Researchers achieve coherent control of two-dimensional material solid-state spin defects

(Nanowerk News) In a groundbreaking achievement orchestrated by Professor Guo Guangcan's team in partnership with the Wigner Research Centre for Physics, an innovative method has been introduced which uncovers a novel spin defect with an impressive likelihood of 85%. In addition, the team has succeeded in carrying out coherent control of an extremely bright, singular spin in hexagonal boron nitride (hBN) at ambient temperature.
The results of their research have been shared with the scientific community through a publication in Nature Communications ("Coherent control of an ultrabright single spin in hexagonal boron nitride at room temperature").
Spin defects in solid-state substances are critically significant in the realm of quantum information. A prominent example is the nitrogen-vacancy (NV) center found in diamonds, a feature that has found extensive use in quantum computing and quantum networks. Hexagonal boron nitride (hBN), a two-dimensional material, is highly regarded as an exceptional host for color-center spin defects. The spin defects in hBN have elicited significant interest due to their beneficial applications in two-dimensional quantum devices and integrated quantum nanodevices.
Within the sphere of spin defects identified in hBN, the negatively charged boron vacancy (VB-) defect has emerged as the most commonplace. Earlier research carried out by Professor Guo's team investigated the temperature dependence measurement based on the VB- defect (ACS Photonics, "Temperature-Dependent Energy-Level Shifts of Spin Defects in Hexagonal Boron Nitride"), and highlighted the coherent dynamics of the multi-spin VB- center (Nature Communications, "Coherent dynamics of multi-spin V−B center in hexagonal boron nitride"). Their exploration, however, indicated the difficulty in detecting a single VB- defect due to its low quantum efficiency for the optical transition. While some studies have reported increased photoluminescence of the VB- defect, the practical observation and control of a single coherent spin remains a complex challenge.
In this recent study, the researchers successfully isolated individual color centers in hBN powder samples using capillary force as an assisting mechanism. This led to the discovery of a category of extremely bright, single-spin color centers with an outstanding success rate of 85%, signifying a 21-fold enhancement compared to previous methodologies.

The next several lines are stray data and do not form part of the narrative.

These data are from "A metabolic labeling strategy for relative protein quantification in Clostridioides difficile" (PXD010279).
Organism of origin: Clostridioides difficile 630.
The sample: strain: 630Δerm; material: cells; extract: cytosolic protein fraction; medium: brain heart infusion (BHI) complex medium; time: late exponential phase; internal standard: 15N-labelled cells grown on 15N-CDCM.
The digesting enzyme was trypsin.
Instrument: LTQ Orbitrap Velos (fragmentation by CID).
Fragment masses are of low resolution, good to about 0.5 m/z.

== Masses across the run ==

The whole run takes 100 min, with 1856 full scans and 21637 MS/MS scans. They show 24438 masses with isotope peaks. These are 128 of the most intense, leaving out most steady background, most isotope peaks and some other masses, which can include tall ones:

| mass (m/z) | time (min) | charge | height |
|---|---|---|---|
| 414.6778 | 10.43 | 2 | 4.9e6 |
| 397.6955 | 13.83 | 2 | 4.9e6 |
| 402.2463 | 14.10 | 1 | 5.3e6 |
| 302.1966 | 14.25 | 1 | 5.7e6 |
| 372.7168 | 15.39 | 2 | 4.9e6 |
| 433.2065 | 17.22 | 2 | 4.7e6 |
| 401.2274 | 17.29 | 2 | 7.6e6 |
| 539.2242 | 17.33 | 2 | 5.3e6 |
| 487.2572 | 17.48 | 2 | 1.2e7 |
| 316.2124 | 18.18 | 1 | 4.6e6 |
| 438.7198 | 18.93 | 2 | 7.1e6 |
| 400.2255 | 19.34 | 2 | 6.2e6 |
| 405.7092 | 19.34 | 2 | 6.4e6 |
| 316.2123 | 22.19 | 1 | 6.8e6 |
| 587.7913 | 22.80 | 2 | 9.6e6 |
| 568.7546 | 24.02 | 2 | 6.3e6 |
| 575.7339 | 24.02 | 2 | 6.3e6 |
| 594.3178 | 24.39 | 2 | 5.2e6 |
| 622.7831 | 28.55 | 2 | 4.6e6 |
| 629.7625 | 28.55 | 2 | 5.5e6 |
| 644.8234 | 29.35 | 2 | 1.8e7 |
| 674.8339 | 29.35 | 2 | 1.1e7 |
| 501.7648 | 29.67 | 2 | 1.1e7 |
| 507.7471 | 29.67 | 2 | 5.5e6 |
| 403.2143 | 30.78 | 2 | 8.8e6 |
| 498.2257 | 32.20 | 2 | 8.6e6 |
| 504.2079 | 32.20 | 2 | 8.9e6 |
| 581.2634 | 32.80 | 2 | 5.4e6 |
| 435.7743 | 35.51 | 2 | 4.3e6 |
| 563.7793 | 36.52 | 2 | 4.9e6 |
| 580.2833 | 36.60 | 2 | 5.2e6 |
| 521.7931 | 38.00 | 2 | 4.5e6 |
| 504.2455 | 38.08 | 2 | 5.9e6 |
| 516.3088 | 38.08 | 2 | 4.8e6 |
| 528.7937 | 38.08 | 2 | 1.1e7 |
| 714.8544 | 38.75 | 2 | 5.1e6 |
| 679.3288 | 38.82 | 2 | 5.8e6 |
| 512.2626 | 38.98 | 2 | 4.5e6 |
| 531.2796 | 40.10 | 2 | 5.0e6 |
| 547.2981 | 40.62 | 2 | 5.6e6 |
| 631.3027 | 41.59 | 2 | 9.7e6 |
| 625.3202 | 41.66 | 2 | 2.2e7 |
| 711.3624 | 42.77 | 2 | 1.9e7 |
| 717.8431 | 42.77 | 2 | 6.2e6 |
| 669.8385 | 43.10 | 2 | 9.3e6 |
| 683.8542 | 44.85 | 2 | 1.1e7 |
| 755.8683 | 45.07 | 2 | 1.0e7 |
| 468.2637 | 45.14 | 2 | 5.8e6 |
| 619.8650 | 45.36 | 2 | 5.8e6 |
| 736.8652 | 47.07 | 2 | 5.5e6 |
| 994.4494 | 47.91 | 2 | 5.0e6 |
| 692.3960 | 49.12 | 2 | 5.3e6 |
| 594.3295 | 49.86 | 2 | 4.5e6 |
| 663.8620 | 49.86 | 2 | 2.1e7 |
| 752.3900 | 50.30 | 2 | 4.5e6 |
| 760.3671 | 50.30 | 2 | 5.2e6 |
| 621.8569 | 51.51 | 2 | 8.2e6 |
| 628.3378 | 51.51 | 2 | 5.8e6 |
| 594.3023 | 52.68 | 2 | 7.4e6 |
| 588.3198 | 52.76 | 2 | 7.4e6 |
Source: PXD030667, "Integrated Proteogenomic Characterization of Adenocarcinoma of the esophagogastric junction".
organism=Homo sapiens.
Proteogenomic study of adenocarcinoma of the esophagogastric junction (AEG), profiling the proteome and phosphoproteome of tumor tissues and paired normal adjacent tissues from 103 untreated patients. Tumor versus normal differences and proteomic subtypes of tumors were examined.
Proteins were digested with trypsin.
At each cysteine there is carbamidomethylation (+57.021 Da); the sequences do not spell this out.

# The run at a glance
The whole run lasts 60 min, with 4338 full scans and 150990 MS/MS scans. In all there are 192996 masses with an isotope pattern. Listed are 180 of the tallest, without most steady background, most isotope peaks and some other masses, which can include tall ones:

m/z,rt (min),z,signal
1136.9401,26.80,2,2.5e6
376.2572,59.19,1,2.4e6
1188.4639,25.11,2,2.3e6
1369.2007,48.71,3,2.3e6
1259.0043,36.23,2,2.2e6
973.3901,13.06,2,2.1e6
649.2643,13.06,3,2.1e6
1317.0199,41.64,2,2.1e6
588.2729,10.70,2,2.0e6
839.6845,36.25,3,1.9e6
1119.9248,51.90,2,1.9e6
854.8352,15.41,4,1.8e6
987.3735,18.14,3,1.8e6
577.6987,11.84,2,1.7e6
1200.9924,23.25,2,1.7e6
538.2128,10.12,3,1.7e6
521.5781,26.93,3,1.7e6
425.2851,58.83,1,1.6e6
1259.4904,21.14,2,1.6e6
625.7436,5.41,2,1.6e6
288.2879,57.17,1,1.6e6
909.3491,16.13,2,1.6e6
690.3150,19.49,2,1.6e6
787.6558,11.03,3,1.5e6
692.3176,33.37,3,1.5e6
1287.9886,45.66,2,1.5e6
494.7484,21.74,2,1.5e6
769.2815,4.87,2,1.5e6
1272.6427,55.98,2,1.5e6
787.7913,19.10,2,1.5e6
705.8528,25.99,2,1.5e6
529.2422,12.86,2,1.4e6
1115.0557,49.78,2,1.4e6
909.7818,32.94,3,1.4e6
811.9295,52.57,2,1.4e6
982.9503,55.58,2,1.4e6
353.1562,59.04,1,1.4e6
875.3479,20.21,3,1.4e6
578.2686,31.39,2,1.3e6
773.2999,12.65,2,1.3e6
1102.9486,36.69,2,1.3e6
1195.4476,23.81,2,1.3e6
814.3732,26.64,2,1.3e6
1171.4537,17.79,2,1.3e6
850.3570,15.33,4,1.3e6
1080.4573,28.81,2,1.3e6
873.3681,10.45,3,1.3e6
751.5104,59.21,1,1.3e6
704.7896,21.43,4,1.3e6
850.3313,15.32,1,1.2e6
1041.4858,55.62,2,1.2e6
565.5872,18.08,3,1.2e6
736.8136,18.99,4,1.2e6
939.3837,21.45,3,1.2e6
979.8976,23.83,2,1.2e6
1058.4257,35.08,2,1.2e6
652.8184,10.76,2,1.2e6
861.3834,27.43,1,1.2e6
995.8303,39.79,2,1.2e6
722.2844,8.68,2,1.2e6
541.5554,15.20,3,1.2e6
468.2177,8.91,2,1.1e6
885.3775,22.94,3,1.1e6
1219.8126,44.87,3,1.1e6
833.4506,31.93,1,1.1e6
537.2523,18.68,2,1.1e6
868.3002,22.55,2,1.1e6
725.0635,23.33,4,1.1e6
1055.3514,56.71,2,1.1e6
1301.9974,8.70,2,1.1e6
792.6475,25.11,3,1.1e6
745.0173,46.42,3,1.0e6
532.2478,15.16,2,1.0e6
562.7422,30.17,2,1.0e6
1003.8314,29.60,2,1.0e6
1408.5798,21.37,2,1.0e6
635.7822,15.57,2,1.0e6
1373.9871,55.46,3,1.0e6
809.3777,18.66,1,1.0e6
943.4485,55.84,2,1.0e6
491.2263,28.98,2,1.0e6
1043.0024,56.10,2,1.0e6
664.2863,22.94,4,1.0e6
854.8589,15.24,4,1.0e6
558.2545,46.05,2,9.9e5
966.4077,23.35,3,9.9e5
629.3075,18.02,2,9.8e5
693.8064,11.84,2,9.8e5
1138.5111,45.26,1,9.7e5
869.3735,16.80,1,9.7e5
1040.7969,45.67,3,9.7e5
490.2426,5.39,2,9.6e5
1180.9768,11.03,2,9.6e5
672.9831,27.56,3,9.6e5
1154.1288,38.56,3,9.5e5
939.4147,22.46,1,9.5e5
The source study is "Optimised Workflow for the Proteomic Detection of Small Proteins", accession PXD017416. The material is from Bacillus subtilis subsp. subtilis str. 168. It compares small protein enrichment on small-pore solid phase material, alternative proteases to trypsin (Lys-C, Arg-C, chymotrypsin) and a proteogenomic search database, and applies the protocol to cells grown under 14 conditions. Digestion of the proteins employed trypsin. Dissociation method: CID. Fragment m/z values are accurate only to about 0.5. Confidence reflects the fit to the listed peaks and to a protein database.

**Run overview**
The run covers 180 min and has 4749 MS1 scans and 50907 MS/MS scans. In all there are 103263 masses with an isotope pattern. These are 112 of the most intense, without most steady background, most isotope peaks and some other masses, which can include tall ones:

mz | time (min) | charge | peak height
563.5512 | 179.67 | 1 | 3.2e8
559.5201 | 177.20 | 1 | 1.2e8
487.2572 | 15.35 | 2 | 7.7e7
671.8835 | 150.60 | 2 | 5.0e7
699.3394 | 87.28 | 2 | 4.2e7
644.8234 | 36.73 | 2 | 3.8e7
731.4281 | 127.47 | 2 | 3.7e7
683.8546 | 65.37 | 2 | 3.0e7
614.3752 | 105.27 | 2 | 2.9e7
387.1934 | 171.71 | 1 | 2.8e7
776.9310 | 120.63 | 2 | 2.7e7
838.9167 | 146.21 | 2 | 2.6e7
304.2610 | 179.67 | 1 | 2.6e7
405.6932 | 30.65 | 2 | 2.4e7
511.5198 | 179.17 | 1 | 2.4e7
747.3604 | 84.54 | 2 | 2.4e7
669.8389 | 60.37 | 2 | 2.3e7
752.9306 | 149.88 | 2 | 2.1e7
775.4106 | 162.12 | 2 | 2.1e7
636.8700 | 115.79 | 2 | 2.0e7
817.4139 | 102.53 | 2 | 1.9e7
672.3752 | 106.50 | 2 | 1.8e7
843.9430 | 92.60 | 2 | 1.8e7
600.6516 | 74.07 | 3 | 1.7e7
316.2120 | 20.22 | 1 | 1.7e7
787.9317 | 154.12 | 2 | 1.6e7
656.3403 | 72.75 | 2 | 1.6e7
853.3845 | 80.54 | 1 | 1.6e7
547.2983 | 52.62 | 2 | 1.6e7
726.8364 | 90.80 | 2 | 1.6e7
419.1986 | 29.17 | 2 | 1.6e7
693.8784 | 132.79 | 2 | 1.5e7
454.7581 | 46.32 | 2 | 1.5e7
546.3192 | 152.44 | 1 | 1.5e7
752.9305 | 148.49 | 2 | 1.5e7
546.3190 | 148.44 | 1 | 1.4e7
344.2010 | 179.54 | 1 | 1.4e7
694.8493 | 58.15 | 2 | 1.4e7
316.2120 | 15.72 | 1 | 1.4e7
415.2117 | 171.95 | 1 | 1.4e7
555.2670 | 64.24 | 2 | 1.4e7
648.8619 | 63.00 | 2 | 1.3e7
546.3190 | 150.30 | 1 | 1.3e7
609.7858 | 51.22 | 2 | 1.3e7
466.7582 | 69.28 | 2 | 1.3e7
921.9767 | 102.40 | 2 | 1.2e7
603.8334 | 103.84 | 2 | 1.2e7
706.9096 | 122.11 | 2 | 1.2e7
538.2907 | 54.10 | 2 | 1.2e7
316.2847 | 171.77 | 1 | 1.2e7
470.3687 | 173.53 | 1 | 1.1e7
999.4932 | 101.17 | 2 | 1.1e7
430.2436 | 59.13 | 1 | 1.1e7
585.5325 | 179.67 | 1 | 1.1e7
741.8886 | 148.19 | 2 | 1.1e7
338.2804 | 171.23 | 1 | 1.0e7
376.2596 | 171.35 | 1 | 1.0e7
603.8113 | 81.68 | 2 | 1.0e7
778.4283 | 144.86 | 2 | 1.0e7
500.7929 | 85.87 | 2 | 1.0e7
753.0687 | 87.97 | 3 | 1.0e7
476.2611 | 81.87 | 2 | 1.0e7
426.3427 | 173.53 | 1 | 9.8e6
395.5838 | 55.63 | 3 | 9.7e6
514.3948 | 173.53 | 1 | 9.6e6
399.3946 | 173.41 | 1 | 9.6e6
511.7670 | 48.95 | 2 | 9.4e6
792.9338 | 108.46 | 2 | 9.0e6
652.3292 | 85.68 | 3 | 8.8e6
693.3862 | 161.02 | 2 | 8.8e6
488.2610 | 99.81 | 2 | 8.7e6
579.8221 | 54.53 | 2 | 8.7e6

Upon determining the optical properties of these color centers, the researchers noticed significant antibunching features and photon emissivity reaching up to 25 MHz, marking the highest fluorescence count of single spin color centers ever reported in hBN. They also identified the Rabi oscillation signal and carried out Hahn echo experiments. This breakthrough marked the first instance of a single-spin color center in hBN being manipulated at room temperature, signifying a new epoch in quantum information application.
Furthermore, the team employed first principles calculations to gain clarity about the structure of this color-center defect. Their investigation suggested that a complex of carbon-oxygen dopants could potentially be the origin of this kind of single-spin color-center defects. The simulated optically detected magnetic resonance (ODMR) spectra of the CNCB3 model were found to be in alignment with the experimental outcomes.
The successful coherent control of an extraordinarily bright, singular spin in hBN at room temperature signifies a quantum leap in quantum science, thereby opening up possibilities for controlling spins that can be optically manipulated.
Source: Chinese Academy of Sciences (Note: Content may be edited for style and length)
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